Meta has become a major player in the artificial intelligence field after a leak exposed its advanced AI language software. 

Initially, Meta provided limited access to researchers for developing chatbots similar to OpenAI’s ChatGPT. 

However, the leaked code led to the creation of homegrown tools that could potentially rival those offered by tech giants like Microsoft and Google.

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While Meta had previously opened up parts of its AI technology, this particular software was meant for evaluation by researchers and not widespread distribution. 

Joelle Pineau, Meta’s vice president of AI research, said: “Someone decided not to respect the terms of use.”

Despite concerns about the misuse of powerful AI, Meta’s software release sparked a surge in AI software development, with numerous positive and exploratory use cases emerging.

The leaked software gained significant popularity. 

For example, Stanford University researchers used it to build an AI chatbot at a low cost.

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Software company Nomic AI created GPT4All, allowing anyone to run a ChatGPT-style chatbot on their computer.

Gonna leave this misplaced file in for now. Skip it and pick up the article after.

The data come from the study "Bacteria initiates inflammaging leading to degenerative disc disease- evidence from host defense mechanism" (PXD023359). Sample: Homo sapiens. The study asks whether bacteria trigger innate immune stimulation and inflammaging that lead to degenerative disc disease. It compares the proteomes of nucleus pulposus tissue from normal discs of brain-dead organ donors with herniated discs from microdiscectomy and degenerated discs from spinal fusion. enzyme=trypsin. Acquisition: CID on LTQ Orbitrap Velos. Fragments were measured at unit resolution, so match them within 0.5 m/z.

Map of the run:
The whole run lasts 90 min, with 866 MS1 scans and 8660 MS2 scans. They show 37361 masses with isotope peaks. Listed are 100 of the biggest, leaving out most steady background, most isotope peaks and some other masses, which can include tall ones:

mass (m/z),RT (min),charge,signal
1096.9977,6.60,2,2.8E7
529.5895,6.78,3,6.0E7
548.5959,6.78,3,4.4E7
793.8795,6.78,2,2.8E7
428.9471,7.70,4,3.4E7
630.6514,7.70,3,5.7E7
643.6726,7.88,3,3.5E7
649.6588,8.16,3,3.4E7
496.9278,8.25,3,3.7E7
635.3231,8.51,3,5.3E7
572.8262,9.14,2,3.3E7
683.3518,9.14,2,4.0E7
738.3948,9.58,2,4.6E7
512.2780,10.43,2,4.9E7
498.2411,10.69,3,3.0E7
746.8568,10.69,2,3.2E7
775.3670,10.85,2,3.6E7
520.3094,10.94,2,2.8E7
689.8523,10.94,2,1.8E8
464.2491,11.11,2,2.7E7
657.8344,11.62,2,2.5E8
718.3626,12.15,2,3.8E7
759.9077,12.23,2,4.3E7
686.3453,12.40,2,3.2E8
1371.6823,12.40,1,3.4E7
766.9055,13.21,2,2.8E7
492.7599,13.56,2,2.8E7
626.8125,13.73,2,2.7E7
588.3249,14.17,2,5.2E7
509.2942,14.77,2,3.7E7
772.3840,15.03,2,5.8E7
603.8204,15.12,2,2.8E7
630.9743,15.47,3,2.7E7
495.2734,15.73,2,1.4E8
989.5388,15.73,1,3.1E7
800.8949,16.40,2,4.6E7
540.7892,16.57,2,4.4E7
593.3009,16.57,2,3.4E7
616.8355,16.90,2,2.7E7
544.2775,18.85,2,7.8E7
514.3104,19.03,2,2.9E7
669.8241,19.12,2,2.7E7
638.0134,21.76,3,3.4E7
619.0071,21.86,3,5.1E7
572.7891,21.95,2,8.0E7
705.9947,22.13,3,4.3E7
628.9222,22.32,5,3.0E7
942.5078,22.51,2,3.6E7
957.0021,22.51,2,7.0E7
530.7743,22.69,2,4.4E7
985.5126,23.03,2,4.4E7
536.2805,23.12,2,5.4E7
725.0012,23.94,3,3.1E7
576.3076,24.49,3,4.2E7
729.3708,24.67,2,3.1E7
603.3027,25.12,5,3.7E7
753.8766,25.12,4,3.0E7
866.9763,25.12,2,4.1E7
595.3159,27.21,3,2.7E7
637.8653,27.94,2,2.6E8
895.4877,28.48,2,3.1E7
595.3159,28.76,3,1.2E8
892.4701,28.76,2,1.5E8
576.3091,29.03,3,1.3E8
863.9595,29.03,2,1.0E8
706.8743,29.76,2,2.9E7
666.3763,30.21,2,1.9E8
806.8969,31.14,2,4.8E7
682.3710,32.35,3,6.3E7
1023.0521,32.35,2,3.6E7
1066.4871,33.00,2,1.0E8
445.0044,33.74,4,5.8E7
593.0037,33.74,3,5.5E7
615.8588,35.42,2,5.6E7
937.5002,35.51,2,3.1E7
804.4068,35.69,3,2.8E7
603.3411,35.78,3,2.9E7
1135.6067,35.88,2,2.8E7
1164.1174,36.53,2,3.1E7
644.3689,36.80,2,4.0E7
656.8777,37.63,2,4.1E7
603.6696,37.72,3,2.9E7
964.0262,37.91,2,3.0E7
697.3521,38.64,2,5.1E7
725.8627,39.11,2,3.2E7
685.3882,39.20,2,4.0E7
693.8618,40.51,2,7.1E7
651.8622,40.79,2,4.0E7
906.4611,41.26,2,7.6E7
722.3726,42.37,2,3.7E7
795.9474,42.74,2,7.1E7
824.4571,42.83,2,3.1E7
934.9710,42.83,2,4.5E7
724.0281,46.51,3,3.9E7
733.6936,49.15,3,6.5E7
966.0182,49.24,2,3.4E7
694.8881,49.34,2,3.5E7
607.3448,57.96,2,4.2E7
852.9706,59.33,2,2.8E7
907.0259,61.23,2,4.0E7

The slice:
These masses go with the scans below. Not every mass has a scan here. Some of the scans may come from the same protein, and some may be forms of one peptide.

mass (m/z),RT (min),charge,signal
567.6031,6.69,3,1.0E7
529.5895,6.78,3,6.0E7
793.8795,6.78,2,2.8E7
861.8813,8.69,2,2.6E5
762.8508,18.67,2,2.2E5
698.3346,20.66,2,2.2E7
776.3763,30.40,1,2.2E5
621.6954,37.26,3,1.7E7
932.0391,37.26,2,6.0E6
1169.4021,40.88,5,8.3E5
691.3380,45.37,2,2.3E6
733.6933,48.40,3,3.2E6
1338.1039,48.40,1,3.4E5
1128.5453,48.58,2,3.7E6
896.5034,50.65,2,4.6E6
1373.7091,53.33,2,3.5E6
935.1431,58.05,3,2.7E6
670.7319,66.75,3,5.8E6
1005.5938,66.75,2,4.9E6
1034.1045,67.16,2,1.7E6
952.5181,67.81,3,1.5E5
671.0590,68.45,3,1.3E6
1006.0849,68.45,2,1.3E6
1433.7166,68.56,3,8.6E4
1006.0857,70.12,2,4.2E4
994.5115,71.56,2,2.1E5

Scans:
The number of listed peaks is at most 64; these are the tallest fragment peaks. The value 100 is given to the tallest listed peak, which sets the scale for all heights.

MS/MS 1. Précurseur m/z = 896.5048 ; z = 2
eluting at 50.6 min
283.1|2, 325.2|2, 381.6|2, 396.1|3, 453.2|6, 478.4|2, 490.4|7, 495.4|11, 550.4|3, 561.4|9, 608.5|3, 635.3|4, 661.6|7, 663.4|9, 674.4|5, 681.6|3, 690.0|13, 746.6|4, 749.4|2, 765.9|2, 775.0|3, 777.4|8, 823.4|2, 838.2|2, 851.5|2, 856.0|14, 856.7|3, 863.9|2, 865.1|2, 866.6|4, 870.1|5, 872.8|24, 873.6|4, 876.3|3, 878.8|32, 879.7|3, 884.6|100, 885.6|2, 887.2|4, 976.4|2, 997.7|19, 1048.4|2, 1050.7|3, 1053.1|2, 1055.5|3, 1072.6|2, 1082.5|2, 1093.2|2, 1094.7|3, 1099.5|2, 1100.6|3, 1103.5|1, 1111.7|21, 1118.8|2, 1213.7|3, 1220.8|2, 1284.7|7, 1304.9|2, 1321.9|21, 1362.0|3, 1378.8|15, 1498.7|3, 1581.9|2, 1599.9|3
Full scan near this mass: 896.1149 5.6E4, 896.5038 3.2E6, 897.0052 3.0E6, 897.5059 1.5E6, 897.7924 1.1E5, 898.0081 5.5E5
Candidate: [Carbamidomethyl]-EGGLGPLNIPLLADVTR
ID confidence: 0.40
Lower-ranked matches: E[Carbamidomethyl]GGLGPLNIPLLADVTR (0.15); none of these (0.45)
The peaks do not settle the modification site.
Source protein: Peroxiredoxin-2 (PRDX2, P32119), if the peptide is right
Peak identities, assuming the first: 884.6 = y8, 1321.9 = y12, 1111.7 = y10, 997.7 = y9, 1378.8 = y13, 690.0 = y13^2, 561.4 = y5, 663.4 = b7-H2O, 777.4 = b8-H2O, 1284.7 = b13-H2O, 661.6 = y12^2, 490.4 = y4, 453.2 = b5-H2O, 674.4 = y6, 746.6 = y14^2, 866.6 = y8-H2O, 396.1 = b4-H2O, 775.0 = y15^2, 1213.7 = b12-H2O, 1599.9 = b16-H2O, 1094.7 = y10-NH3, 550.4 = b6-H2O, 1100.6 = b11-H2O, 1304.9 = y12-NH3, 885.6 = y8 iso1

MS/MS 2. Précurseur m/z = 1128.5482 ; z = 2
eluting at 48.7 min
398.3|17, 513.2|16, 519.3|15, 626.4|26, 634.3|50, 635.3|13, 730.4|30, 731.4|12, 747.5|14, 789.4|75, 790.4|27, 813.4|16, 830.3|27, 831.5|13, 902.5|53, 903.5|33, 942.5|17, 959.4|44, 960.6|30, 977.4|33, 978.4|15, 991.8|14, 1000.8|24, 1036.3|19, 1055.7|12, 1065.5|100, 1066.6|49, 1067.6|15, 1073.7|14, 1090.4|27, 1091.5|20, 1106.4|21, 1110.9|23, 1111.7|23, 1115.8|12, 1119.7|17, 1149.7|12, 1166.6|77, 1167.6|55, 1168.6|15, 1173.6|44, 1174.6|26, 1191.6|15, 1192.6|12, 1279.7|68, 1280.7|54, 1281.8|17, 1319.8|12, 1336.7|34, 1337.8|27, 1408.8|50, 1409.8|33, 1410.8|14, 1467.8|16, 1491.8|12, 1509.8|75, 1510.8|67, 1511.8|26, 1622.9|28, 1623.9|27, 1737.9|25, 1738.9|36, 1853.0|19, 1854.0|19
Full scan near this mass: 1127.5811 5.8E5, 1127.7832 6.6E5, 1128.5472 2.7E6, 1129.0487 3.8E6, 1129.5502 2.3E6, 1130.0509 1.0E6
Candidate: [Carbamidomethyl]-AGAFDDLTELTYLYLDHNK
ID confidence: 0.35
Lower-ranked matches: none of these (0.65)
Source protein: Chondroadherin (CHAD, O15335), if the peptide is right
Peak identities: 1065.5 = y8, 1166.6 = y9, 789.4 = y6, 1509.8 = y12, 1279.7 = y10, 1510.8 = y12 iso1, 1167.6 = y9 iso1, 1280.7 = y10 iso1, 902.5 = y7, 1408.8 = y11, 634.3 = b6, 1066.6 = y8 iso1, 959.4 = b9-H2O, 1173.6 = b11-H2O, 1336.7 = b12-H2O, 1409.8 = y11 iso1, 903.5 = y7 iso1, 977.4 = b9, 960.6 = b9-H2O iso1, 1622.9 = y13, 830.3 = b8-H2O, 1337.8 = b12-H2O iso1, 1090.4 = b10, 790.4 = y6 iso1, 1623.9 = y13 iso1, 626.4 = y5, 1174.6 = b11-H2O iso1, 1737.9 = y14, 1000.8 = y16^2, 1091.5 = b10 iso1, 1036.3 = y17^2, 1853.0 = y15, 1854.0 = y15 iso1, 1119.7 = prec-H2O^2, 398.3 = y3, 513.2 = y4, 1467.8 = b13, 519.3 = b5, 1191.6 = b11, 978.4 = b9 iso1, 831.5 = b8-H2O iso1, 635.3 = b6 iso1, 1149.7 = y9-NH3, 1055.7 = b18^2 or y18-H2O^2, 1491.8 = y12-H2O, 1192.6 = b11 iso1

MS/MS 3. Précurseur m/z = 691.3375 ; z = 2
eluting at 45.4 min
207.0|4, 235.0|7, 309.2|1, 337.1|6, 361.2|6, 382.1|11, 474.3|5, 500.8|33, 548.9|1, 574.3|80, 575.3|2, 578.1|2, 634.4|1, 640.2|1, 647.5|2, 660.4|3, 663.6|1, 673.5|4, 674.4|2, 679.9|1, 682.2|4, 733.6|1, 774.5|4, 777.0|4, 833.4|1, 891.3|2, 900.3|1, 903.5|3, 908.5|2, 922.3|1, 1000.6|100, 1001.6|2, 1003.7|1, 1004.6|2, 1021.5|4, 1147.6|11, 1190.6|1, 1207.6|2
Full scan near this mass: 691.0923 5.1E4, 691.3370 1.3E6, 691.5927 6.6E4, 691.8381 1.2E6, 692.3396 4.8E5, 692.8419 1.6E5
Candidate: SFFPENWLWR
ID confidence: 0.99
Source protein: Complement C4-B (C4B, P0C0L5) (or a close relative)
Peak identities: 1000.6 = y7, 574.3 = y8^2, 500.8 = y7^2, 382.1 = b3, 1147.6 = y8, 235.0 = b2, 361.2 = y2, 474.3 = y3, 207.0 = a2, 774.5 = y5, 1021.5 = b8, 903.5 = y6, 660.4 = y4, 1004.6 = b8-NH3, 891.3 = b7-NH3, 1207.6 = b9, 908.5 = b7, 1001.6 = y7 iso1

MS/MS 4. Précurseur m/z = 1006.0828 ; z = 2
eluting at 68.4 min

Meta had been striving to develop its own generative AI software capable of humanlike conversation, similar to OpenAI’s success with ChatGPT and Google’s aims with the Bard chatbot and search tools.

Meta’s development efforts included a fundamental building block called LLaMA (Large Language Model Meta AI), which unexpectedly appeared on the online message board 4chan. 

The limited release of LLaMA three months ago led to its public availability due to the leak, igniting grassroots AI development.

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Google, a company heavily invested in AI, expressed anxiety over Meta’s software uptake as it could threaten larger companies. 

The leak was particularly valuable because Meta had used vast amounts of data and computing power, which small companies and individual developers typically lack. 

The code demonstrated how developers could create smaller, less computationally intensive AI products.

However, those attempting to build businesses around Meta’s advanced AI tool encountered a significant intellectual property hurdle. 

Meta did not grant permission for commercial use of its code, and there are no plans to change this stance.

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